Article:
In her struggles, I am reminded of my students who claim to hate writing papers because they're boring, but privately know that structuring and developing their ideas in a written format is challenging. I am reminded of the students who have home or personal struggles that they hide behind smiles and socializing in class. Being able to communicate and articulate ideas is not a concept that any of us should take for granted.

This fall, I hope to reiterate the importance of communication with my students. In a world that often leaves us at a loss of words and without the opportunity to share our thoughts, I hope that I can empower my new students with an ability to use words responsibility - to share ideas, promote positivity, and seek out their aspirations. In this final week of summer, my daughter has inadvertently reminded me how much words matter.

Why Words Matter: 

1. Words allow us to communicate.

At the beginning of August, I spent an entire week working with 49 high school students on communication skills that will not only improve their skills for the competitive speech season this fall, but also skills that will enhance their ability to speak, write, listen, and read in both academic and social forums. These literacy skills are essential to engaging in and contributing to the communities in which we reside. Throughout the week of camp, I found myself inspired by young people who embraced new experiences and worked to hone their skills.

2.  Words allow us to convey ideas.

In addition to practicing their communication skills, speech camp is a time in which students are challenged to share their thoughts and ideas in a variety of formats. Being consumers of media, students must understand how to process the information they receive, discern misinformation, and also be able to eloquently articulate opinions and thoughts. In addition to reading, writing, speaking, and listening, students need to be empowered with the ability to make sense of the messages they receive from a variety of platforms. Media literacy is a valuable tool for communicating in a digital world.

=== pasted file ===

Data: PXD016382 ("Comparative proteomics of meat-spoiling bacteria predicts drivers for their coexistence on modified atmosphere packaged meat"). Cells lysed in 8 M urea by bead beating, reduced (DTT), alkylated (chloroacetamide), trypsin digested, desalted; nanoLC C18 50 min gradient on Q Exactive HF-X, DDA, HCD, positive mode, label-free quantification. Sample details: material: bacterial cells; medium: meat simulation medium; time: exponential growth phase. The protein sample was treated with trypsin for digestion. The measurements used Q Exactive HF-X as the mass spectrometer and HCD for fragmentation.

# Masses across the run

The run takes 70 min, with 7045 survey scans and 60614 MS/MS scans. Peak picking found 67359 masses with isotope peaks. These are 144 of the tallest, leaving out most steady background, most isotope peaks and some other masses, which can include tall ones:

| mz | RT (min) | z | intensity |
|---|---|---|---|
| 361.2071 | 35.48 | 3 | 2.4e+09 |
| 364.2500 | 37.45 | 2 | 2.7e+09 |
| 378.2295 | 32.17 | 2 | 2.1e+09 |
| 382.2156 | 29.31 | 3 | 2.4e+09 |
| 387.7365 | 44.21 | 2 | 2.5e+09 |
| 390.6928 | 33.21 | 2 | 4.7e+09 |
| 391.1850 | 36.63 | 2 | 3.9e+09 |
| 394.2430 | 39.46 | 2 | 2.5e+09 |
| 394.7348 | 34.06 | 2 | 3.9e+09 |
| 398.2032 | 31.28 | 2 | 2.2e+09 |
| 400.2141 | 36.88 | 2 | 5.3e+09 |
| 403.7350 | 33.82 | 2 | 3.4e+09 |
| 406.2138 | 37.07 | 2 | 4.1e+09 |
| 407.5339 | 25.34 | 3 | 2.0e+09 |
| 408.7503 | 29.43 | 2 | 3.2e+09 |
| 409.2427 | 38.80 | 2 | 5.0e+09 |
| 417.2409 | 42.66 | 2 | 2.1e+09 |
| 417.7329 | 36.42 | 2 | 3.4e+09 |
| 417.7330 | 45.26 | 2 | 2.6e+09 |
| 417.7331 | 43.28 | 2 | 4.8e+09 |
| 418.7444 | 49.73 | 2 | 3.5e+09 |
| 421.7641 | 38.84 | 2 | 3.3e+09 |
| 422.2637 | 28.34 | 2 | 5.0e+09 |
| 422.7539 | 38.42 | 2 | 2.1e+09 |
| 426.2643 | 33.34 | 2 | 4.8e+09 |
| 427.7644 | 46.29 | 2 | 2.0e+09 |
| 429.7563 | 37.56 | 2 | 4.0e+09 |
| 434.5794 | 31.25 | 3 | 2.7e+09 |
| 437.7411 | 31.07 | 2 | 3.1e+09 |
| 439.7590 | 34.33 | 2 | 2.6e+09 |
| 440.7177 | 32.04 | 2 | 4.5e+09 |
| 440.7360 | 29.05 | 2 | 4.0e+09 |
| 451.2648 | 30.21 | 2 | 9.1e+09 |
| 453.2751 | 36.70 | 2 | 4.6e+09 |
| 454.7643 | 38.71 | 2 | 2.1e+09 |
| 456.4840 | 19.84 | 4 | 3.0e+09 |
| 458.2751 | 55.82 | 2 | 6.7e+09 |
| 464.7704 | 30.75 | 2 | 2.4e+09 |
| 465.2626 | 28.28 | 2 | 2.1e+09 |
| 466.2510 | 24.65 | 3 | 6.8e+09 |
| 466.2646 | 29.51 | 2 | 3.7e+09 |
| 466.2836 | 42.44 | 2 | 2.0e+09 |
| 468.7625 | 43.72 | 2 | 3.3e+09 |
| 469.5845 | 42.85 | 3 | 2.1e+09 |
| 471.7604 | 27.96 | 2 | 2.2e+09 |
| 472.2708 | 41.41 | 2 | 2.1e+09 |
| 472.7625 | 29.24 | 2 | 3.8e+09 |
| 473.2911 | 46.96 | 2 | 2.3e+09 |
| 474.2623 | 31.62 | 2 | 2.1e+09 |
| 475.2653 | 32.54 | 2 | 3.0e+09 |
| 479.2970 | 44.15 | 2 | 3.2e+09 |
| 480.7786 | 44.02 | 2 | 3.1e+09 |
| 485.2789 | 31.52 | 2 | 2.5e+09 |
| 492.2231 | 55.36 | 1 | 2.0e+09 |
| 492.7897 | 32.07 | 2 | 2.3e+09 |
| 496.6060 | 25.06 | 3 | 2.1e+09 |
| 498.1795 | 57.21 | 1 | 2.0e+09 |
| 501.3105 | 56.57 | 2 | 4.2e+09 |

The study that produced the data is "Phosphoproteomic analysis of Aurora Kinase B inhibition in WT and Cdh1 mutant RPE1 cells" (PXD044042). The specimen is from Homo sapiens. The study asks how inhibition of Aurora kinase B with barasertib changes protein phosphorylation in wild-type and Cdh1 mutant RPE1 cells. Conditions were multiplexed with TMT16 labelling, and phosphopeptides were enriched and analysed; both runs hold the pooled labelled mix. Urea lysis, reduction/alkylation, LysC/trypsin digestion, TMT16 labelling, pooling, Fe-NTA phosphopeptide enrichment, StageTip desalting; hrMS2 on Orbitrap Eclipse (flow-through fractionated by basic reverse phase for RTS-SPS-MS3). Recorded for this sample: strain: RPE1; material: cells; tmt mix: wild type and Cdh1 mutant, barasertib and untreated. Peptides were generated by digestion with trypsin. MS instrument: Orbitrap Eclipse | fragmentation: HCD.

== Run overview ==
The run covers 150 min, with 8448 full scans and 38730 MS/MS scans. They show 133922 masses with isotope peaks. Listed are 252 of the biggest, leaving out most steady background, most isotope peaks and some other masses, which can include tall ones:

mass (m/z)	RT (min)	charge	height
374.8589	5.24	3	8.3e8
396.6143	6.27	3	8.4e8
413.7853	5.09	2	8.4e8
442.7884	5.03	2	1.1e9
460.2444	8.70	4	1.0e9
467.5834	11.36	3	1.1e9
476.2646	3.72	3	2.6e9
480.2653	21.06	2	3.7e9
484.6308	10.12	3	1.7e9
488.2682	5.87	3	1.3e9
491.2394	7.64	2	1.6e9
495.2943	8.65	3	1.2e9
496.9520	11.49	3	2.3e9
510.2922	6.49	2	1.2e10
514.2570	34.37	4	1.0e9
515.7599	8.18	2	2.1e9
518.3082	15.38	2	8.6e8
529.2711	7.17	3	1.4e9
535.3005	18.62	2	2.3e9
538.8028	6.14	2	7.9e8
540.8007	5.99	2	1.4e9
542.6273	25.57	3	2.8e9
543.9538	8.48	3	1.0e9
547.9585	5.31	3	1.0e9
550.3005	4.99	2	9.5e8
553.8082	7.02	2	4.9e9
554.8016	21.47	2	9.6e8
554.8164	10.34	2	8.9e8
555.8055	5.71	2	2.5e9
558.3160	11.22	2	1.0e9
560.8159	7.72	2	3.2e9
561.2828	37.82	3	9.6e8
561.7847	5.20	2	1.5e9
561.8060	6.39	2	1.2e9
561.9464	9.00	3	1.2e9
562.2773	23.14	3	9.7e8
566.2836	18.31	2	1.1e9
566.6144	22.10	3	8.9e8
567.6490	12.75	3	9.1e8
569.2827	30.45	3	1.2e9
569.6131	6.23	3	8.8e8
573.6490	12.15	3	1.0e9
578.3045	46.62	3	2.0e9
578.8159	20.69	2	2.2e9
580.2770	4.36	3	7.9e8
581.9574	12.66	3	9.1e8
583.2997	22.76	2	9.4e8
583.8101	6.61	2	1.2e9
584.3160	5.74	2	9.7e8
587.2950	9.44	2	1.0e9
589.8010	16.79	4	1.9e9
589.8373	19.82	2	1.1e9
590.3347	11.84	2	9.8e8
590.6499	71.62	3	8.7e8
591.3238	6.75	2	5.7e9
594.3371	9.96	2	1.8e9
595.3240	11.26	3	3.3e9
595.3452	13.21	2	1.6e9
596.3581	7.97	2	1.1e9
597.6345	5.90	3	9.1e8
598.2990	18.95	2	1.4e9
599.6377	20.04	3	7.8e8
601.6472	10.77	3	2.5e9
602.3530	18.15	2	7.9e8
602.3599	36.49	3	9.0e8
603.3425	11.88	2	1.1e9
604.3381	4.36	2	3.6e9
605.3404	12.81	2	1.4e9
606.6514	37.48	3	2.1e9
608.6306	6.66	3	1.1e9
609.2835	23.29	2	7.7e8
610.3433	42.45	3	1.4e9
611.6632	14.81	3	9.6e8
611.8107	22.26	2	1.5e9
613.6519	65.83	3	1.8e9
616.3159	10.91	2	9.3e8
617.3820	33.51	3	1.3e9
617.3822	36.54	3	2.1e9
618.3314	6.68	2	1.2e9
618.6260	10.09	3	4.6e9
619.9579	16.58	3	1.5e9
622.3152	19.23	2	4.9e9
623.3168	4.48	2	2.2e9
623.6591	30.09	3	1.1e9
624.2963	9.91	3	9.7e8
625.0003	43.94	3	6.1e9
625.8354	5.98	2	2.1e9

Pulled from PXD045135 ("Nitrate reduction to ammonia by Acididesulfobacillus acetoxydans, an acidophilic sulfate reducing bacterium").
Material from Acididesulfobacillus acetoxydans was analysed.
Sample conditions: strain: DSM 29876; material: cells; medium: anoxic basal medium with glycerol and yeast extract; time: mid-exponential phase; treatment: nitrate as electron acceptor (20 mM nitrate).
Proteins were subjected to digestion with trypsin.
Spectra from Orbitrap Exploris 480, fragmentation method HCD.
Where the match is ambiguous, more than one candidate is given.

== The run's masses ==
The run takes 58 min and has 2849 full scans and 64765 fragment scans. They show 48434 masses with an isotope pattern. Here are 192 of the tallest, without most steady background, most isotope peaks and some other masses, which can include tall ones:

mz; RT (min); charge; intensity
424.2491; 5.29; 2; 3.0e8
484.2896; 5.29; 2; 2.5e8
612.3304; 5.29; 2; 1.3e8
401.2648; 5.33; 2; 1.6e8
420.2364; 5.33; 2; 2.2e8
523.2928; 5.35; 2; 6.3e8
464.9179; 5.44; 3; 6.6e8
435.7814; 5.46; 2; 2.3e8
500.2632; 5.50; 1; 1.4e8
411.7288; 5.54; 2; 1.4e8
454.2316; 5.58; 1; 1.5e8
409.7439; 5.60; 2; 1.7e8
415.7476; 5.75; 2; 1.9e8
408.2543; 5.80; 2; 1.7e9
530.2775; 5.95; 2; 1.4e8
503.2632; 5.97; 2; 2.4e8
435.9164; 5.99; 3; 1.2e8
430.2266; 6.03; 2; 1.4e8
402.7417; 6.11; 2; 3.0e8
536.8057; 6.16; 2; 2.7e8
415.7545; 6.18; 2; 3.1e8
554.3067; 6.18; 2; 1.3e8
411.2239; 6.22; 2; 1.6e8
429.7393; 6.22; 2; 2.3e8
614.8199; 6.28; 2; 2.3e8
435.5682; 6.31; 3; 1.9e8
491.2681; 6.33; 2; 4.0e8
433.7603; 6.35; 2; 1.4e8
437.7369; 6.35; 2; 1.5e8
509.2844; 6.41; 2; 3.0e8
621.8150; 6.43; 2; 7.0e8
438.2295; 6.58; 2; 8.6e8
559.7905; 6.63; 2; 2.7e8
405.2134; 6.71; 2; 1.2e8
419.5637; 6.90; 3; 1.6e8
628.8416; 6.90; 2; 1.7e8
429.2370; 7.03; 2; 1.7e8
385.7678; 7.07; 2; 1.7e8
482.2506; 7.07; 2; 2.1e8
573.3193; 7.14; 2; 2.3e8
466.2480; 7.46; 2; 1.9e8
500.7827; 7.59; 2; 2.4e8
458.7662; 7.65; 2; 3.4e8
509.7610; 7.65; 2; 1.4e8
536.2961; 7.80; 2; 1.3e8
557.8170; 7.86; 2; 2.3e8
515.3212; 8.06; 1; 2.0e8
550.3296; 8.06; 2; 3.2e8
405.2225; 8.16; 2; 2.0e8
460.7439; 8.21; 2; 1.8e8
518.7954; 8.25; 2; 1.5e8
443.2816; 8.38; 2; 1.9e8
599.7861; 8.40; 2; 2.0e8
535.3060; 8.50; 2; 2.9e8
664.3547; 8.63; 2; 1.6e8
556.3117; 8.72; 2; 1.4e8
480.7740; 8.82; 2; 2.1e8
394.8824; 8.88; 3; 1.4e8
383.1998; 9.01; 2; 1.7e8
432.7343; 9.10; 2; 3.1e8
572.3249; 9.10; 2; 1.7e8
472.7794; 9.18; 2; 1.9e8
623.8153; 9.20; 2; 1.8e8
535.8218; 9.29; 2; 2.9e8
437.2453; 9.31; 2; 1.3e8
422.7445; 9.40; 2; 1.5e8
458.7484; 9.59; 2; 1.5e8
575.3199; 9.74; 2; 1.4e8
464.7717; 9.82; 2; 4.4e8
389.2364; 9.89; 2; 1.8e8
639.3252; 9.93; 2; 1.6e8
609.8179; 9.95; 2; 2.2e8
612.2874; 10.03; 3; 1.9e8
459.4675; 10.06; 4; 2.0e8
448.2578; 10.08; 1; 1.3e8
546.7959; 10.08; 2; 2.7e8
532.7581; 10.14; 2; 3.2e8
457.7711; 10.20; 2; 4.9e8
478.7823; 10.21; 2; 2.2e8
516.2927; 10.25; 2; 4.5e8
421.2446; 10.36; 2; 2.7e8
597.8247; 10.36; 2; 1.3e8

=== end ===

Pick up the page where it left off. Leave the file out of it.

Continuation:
3. Words allow us to connect.

Being able to express oneself is valuable and empowering. It also allows individuals to build relationships - both professional and personal. One characteristic that has made the speech team so successful is the bond and friendship that the students form. These relationships arise because students can be open, honest, and expressive with one another. When people bond over shared experiences and can articulate their perceptions, they are more likely to create strong memories that strengthen friendships.

4. Words allow us to create.

Words enable us to express and share ideas in formal ways. We can write, deliver speeches, and create various forms of media that communicate great messages. Words must be used responsibly because they have meaning to their receivers, and if they are not entirely articulated, they can be misunderstood or lead to breakdowns in communication. Even a single word can hold significant meaning and elicit powerful emotional responses. As such, we must use them thoughtfully and cautiously. Our words are powerful. We must remember to use them well.

Monday, August 15, 2016

Completing the Puzzle: Team Building/ / Ice Breaker Game

A puzzle is a problem to be solved. It is a literal act of collaboration as several components (or pieces) work together to create a larger picture. Using this metaphor as inspiration, we tried a new team building activity during this past speech camp. This activity was one that I was looking forward to because it would challenge students to negotiate and "play fair." Watching the event unfold and reflecting with students after the activity was complete, I can say that compromising, collaborating, and being considerate of others are key attributes of a successful team. Just as a puzzle is comprised of several pieces that work together to create a greater picture, a team must complement each other and unite to find success.